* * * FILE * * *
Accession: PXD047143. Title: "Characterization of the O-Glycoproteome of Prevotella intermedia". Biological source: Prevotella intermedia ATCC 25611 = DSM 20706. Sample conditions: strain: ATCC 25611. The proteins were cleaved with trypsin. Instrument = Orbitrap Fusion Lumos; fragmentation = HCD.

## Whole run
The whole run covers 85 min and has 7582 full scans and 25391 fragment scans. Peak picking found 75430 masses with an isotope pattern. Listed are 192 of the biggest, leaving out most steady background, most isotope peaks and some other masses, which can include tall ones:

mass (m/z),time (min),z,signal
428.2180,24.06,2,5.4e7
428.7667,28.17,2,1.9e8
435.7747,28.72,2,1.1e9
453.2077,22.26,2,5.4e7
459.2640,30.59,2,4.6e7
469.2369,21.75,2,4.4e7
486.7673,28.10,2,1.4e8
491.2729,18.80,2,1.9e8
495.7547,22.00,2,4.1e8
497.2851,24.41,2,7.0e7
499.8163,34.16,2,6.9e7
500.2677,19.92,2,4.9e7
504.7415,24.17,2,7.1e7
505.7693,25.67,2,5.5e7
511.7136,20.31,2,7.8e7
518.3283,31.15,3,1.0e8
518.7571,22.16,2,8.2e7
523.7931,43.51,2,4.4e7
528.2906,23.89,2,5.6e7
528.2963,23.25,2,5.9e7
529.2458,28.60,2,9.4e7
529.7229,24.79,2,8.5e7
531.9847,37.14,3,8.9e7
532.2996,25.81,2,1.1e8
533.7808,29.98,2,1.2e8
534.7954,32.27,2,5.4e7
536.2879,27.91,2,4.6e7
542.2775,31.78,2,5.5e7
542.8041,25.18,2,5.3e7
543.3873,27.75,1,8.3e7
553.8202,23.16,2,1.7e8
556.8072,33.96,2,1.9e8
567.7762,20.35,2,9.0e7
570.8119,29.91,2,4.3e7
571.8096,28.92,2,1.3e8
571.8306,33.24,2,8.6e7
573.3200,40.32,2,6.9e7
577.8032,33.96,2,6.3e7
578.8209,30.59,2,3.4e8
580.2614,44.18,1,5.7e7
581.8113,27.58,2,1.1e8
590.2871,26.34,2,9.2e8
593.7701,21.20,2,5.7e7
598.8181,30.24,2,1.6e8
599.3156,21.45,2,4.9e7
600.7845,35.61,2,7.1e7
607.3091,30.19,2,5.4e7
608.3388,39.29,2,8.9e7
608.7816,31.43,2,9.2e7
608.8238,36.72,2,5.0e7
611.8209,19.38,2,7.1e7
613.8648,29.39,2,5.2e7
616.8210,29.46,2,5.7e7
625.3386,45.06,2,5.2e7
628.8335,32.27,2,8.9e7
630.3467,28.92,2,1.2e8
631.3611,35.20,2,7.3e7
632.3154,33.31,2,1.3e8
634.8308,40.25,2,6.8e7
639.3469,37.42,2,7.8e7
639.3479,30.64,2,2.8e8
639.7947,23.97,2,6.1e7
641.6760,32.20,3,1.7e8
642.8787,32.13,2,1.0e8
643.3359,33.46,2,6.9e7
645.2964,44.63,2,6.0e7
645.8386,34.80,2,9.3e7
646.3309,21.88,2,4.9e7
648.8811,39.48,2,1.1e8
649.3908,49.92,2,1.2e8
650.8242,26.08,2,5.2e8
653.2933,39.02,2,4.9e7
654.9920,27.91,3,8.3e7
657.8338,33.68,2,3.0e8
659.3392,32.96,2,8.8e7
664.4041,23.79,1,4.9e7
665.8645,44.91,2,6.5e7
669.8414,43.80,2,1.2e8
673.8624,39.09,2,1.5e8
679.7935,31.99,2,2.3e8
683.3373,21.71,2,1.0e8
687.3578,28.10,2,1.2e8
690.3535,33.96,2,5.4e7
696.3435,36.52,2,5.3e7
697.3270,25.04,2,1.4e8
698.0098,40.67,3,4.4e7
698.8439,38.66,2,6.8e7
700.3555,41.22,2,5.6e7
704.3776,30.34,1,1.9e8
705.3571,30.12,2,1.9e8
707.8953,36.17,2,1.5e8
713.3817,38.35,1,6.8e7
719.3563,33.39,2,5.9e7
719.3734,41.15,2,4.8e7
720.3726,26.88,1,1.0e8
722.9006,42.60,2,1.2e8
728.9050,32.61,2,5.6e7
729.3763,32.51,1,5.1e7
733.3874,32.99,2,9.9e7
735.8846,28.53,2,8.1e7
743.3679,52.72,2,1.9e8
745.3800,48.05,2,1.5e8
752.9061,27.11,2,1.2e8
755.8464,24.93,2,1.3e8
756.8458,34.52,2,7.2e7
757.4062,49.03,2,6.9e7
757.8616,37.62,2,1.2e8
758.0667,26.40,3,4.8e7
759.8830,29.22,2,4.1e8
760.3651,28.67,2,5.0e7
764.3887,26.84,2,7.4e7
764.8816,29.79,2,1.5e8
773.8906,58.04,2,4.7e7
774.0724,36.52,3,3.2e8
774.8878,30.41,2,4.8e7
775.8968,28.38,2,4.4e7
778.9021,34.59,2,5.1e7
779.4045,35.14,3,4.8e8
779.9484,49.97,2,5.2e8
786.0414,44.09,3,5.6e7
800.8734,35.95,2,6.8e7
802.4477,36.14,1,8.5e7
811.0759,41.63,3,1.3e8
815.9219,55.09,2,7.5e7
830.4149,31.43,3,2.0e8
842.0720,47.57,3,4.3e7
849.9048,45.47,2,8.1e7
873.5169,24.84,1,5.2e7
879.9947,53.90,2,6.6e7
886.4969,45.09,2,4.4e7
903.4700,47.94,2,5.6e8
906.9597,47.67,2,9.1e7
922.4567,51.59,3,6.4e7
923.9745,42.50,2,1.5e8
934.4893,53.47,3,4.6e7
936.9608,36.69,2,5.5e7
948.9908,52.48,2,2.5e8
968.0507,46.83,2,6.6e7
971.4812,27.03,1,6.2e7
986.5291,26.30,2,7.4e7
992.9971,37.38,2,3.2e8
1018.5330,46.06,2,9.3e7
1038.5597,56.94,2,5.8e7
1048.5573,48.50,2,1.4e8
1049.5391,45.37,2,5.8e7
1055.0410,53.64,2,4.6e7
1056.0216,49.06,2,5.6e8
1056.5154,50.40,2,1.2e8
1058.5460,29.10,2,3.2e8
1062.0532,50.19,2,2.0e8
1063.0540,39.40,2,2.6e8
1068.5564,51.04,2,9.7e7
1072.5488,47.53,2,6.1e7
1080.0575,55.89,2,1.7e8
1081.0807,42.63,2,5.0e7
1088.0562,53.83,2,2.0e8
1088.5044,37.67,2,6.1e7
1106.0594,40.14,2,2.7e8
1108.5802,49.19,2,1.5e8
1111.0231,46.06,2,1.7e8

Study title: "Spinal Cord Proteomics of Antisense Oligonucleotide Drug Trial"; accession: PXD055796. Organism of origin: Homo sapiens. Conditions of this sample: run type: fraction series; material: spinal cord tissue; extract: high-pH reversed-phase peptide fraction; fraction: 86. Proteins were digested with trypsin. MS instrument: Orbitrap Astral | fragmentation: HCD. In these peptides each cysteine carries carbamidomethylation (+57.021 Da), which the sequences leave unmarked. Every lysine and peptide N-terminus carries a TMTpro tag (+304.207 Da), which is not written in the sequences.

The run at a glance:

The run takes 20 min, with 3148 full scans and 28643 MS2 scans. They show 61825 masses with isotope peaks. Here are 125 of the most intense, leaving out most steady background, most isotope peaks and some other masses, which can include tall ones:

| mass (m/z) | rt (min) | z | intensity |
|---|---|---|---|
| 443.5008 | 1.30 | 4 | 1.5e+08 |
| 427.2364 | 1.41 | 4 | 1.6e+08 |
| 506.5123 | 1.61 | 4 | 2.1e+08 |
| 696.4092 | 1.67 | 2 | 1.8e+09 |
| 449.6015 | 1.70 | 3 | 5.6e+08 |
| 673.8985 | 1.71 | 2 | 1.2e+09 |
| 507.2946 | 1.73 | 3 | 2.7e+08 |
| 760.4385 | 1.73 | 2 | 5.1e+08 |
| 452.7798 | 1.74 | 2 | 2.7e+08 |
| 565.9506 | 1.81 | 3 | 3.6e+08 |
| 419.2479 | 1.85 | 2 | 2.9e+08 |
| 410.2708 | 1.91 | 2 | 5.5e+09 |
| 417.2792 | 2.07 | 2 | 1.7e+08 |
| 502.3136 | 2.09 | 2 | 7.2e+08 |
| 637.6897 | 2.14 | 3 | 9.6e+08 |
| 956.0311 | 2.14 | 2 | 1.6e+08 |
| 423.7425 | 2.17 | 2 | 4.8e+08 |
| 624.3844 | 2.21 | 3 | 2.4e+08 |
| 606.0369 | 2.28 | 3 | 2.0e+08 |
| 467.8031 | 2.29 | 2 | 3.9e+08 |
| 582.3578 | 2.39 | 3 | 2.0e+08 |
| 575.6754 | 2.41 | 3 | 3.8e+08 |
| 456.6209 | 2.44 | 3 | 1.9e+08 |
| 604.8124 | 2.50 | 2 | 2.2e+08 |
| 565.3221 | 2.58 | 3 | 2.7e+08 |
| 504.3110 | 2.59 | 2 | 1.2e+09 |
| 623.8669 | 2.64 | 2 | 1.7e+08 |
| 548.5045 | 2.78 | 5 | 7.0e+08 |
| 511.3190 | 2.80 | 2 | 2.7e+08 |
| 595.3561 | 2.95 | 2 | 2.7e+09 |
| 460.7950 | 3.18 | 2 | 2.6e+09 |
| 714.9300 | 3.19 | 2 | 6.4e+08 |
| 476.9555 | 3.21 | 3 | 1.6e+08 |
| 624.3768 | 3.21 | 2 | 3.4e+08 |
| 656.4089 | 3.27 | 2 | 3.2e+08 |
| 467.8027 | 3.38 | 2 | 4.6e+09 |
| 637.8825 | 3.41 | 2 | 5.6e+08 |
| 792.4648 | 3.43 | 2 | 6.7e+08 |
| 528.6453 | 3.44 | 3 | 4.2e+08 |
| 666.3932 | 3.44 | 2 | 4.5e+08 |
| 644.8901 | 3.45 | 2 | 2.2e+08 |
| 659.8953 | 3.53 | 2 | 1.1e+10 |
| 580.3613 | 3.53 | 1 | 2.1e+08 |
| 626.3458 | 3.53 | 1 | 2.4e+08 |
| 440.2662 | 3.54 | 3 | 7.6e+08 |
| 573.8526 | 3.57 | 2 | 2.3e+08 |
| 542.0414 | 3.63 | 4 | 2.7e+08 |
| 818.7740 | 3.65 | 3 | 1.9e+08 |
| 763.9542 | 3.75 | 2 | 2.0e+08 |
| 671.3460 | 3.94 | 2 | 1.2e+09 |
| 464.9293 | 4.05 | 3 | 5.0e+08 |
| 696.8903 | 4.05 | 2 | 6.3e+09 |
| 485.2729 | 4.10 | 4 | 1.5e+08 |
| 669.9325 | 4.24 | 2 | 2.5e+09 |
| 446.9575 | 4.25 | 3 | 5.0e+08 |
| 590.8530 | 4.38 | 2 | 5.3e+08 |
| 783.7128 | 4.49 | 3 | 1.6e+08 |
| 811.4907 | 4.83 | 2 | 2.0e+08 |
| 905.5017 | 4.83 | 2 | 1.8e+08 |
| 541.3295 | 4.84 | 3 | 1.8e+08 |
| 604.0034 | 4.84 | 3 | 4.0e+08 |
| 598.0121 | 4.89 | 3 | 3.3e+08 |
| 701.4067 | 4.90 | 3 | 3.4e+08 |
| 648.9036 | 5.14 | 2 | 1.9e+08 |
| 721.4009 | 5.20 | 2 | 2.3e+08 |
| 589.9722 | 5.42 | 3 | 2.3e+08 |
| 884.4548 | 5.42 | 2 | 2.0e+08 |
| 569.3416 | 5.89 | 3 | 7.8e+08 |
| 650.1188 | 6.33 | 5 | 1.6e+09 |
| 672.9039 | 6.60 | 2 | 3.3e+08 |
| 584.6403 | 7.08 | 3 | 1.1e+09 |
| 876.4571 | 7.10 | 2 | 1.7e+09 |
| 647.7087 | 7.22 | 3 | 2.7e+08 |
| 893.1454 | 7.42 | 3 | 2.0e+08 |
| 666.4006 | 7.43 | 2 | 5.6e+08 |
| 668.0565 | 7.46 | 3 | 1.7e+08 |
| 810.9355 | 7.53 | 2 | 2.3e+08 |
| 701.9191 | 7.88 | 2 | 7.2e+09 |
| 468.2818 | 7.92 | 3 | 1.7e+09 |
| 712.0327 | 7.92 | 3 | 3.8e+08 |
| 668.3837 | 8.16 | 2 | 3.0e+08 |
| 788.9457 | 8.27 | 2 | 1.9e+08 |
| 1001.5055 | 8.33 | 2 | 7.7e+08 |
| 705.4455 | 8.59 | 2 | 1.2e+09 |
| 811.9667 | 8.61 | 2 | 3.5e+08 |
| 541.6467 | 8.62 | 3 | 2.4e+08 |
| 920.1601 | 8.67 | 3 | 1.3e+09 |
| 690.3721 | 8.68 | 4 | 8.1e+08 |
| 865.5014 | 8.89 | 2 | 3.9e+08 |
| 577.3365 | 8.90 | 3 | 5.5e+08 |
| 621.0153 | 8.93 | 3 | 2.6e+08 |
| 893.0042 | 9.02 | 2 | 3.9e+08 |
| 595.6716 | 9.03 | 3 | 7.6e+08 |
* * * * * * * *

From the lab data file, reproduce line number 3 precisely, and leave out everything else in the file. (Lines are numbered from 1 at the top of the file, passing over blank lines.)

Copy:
The whole run covers 85 min and has 7582 full scans and 25391 fragment scans. Peak picking found 75430 masses with an isotope pattern. Listed are 192 of the biggest, leaving out most steady background, most isotope peaks and some other masses, which can include tall ones: